In these past few weeks, we have seen wide-spread media attention toward Vitamin D or the “Sunshine Vitamin”. This attention is in light of various studies linking Vitamin D deficiency to COVID-19. The National Institute for Health and Care Excellence (NICE) published an evidence summary on the 29th June 2020 stating there is no supporting evidence for taking Vitamin D to specifically prevent or treat COVID-19. However, unrelated to COVID, Public Health England recommends that UK residents take 10 micrograms (400 IU) of Vitamin D per day between October and March. Undoubtedly Vitamin D is associated with the maintenance of health, however, the extent to which it effects the immune systems fight against respiratory infections is currently unknown. This article aims to demystify the claims associated with Vitamin D and provide an insight on how the changing trends in healthcare are influencing our populations perspective on Food Supplements.
Vitamin D and UK Deficiency
Vitamins are organic compounds required in small quantities for proper metabolism and to maintain health. There are two different types of Vitamin D:
- Vitamin D2 (ergocalciferol)- synthesised by plants
- Vitamin D3 (cholecalciferol) – synthesised by the skin when exposed to sunlight, or sourced through our diet (i.e. fish, meat and eggs)
Vitamin D is needed to absorb calcium and phosphate, contributing to healthy muscles, bones and teeth. In the epidermis of the skin, UVB from sunlight converts 7-dehydrocholserol (7-DHC) into pre-D3. Pre-D3 is then converted into D3 through another thermosensitive process.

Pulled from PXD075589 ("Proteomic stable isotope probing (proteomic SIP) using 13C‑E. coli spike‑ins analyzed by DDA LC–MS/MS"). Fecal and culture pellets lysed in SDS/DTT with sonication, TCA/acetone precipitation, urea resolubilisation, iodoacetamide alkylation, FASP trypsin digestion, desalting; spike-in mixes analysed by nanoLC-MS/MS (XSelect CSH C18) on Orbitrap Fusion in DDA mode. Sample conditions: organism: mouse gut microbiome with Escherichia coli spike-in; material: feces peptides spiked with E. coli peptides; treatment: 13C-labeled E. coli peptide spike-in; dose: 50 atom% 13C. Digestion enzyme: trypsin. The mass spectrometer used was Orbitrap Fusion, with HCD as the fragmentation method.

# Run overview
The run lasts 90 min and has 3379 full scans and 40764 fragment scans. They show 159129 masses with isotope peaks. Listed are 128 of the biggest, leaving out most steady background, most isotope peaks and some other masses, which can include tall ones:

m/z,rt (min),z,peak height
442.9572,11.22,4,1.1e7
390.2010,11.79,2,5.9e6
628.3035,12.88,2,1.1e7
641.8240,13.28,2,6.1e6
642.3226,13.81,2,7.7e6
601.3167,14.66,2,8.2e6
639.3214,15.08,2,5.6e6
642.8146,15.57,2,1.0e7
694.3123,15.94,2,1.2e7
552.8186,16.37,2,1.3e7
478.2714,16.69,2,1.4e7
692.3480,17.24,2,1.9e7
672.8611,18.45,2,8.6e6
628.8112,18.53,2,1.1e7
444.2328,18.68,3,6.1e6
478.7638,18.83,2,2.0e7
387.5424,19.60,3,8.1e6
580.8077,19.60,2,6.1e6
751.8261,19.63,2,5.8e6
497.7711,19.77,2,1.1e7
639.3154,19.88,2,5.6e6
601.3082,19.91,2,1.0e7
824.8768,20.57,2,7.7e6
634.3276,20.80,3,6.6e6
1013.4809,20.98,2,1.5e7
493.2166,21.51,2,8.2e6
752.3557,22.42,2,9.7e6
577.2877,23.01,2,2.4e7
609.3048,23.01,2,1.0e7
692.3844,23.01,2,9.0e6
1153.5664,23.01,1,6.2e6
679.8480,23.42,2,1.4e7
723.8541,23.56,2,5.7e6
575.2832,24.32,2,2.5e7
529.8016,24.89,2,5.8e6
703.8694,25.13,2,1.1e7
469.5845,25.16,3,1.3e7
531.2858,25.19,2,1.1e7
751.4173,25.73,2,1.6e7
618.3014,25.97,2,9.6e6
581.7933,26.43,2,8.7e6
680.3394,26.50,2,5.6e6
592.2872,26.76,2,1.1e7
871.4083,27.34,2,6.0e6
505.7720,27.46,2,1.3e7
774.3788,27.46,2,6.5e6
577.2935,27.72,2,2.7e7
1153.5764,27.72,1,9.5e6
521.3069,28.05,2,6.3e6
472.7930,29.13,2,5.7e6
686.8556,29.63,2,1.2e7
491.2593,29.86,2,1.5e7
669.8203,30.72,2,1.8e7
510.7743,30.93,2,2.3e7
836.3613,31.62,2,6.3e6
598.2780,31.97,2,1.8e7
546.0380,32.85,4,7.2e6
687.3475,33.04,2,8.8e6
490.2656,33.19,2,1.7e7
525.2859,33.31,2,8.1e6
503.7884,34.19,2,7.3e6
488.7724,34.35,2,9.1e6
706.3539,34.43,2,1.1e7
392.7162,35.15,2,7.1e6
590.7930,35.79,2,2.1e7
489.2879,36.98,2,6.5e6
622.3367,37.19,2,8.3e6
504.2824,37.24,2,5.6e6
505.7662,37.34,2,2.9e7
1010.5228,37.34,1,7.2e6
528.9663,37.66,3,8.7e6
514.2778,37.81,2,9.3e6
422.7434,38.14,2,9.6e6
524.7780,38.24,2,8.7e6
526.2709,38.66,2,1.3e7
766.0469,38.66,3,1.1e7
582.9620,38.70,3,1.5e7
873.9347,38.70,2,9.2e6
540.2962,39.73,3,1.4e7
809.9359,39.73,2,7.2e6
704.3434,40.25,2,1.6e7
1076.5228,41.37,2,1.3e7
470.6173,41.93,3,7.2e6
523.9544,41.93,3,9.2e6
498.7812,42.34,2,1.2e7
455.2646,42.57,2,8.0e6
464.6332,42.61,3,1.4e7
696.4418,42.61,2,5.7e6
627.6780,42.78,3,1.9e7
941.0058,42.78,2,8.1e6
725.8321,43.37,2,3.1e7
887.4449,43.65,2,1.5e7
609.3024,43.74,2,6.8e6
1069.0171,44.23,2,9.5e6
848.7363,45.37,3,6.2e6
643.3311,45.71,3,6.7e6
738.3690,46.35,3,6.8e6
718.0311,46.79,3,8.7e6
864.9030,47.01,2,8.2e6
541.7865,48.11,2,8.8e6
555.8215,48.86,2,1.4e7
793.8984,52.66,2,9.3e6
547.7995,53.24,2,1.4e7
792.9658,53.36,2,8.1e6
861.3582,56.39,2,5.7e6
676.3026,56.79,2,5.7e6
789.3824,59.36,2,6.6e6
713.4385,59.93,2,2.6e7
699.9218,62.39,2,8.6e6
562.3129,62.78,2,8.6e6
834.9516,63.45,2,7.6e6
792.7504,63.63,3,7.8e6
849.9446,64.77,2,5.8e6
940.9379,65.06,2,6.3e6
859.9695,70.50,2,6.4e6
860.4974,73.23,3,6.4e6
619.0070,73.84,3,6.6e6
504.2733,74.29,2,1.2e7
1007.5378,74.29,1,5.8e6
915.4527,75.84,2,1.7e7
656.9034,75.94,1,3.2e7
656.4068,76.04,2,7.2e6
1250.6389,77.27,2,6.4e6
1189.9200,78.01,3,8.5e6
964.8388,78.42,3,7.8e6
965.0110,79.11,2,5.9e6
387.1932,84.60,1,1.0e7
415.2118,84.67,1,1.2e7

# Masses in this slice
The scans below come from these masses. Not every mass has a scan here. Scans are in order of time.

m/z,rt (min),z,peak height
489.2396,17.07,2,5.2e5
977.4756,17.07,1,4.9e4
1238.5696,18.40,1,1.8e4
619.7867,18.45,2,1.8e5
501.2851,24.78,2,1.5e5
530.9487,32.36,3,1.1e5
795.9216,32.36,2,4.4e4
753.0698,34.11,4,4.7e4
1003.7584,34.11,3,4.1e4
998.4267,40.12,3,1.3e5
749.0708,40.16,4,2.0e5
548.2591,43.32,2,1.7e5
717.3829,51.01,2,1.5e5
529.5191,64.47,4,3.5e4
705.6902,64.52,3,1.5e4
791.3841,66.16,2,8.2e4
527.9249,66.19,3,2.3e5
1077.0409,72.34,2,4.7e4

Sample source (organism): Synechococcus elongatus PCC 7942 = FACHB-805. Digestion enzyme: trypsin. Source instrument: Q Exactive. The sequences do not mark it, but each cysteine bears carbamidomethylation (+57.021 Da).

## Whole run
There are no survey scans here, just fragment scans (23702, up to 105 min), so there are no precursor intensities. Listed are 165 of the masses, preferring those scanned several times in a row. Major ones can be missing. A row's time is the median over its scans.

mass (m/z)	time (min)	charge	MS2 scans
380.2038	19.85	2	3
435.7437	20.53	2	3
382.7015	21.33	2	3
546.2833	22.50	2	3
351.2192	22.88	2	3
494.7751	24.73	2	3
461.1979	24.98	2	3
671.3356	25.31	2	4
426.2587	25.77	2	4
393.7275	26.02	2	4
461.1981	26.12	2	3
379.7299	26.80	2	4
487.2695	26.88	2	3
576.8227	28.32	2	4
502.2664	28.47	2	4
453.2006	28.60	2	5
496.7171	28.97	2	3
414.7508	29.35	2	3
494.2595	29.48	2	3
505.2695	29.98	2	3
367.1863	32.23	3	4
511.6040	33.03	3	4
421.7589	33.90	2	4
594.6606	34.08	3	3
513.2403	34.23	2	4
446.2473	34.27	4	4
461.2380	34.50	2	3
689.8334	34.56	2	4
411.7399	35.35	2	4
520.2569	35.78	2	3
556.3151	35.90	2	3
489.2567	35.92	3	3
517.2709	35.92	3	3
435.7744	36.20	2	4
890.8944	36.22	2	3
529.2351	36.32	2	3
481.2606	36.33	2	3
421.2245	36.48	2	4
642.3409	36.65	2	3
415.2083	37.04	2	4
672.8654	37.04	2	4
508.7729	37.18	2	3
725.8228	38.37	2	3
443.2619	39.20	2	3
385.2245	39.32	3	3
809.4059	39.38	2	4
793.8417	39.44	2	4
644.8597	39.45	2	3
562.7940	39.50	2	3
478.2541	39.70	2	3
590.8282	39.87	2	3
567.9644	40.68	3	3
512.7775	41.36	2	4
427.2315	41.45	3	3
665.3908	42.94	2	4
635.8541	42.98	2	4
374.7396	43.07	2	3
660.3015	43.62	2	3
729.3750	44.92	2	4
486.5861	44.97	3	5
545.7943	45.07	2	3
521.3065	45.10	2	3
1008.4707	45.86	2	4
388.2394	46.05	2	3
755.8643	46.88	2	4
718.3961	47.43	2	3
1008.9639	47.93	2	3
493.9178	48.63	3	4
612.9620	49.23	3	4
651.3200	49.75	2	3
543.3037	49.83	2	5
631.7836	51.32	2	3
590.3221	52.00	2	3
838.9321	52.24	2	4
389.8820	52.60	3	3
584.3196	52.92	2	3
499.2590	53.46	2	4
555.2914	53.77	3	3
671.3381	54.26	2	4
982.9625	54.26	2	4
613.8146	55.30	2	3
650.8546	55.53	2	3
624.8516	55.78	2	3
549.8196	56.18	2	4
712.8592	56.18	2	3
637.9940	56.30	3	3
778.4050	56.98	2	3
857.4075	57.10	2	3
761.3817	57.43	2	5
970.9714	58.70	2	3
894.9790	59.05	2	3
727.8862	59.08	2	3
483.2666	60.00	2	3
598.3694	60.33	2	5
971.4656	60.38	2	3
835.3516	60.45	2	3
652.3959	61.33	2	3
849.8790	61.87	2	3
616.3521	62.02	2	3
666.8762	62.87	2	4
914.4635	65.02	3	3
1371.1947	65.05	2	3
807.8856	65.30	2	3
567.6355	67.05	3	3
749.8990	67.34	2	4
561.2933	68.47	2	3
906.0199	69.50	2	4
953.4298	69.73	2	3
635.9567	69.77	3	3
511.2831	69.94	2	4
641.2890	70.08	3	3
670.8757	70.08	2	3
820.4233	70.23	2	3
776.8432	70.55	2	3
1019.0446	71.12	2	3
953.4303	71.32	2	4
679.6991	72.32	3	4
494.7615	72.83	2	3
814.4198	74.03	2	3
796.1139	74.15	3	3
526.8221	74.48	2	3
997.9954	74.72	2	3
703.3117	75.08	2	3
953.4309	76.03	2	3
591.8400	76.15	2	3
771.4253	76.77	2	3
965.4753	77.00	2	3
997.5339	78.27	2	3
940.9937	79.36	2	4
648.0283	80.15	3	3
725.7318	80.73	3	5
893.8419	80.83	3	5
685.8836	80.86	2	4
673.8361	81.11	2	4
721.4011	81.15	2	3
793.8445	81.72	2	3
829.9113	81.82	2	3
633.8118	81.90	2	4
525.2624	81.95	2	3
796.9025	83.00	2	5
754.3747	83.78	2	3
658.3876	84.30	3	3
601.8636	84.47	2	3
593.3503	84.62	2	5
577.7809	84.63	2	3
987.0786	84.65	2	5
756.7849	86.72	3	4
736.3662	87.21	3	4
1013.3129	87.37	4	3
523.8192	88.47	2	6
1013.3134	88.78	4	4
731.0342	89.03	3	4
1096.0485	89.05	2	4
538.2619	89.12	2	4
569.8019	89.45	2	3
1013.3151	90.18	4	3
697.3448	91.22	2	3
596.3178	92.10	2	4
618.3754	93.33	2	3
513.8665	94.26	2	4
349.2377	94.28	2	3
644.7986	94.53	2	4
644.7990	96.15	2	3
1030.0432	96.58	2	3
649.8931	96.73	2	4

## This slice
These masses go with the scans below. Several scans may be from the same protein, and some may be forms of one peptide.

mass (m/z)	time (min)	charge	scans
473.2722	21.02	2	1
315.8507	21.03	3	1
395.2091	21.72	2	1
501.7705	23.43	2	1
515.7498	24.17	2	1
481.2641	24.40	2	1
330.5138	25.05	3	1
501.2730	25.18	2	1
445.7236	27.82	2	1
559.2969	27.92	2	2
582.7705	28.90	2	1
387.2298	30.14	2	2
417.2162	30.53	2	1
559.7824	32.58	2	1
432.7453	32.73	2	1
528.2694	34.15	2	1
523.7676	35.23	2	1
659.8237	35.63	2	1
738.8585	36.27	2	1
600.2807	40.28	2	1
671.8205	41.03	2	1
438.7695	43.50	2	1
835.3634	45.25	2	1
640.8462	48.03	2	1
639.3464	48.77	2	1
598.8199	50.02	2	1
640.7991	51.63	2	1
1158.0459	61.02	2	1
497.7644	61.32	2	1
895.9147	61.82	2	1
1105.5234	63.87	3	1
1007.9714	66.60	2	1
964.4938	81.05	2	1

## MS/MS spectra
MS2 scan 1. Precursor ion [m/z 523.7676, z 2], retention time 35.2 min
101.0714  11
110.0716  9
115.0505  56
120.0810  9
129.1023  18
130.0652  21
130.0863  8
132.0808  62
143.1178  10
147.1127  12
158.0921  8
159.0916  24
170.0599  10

It is not known how long we need to be in the sun to produce enough Vitamin D and there are other factors that affect the skins ability to absorb UVB. These include:
- The level of pigmentation (melanin) in the skin
- The position of the sun in the sky (zenith angle) – during winter months in the UK the sunlight doesn’t contain enough UVB radiation for our skin to make Vitamin D.
Ideally, we would source our Vitamin D from food, adjusting our diet to account for this. However, sourcing the full daily dose of Vitamin D through food is hard to achieve. This, combined with the lack of a balanced diet for the majority of people in the UK, has resulted in 1 in 5 people with low Vitamin D levels.
Vitamin D and COVID-19
There have been some controversial reports linking Vitamin D deficiency to COVID-19. One paper in the Journal of Clinical Endocrinology & Metabolism stated 82% of hospitalised COVID patients in Spain were Vitamin D deficient. To understand the significance of this data, it was compared to a population-based control (i.e. to people without COVID-19). Only 47% of individuals in this control study were Vitamin D deficient. Comparing those to figures, you could understand why there has been some excitement around lack of Vitamin D and COVID-19. But the Scientists among us will also understand, this doesn’t demonstrate a cause-and-effect relationship. For example, the elderly are more vulnerable to severe COVID, but independent from this they are also at higher risk of Vitamin D deficiency. This suggests an independent correlation between Vitamin D and COVID-19, rather than cause and effect.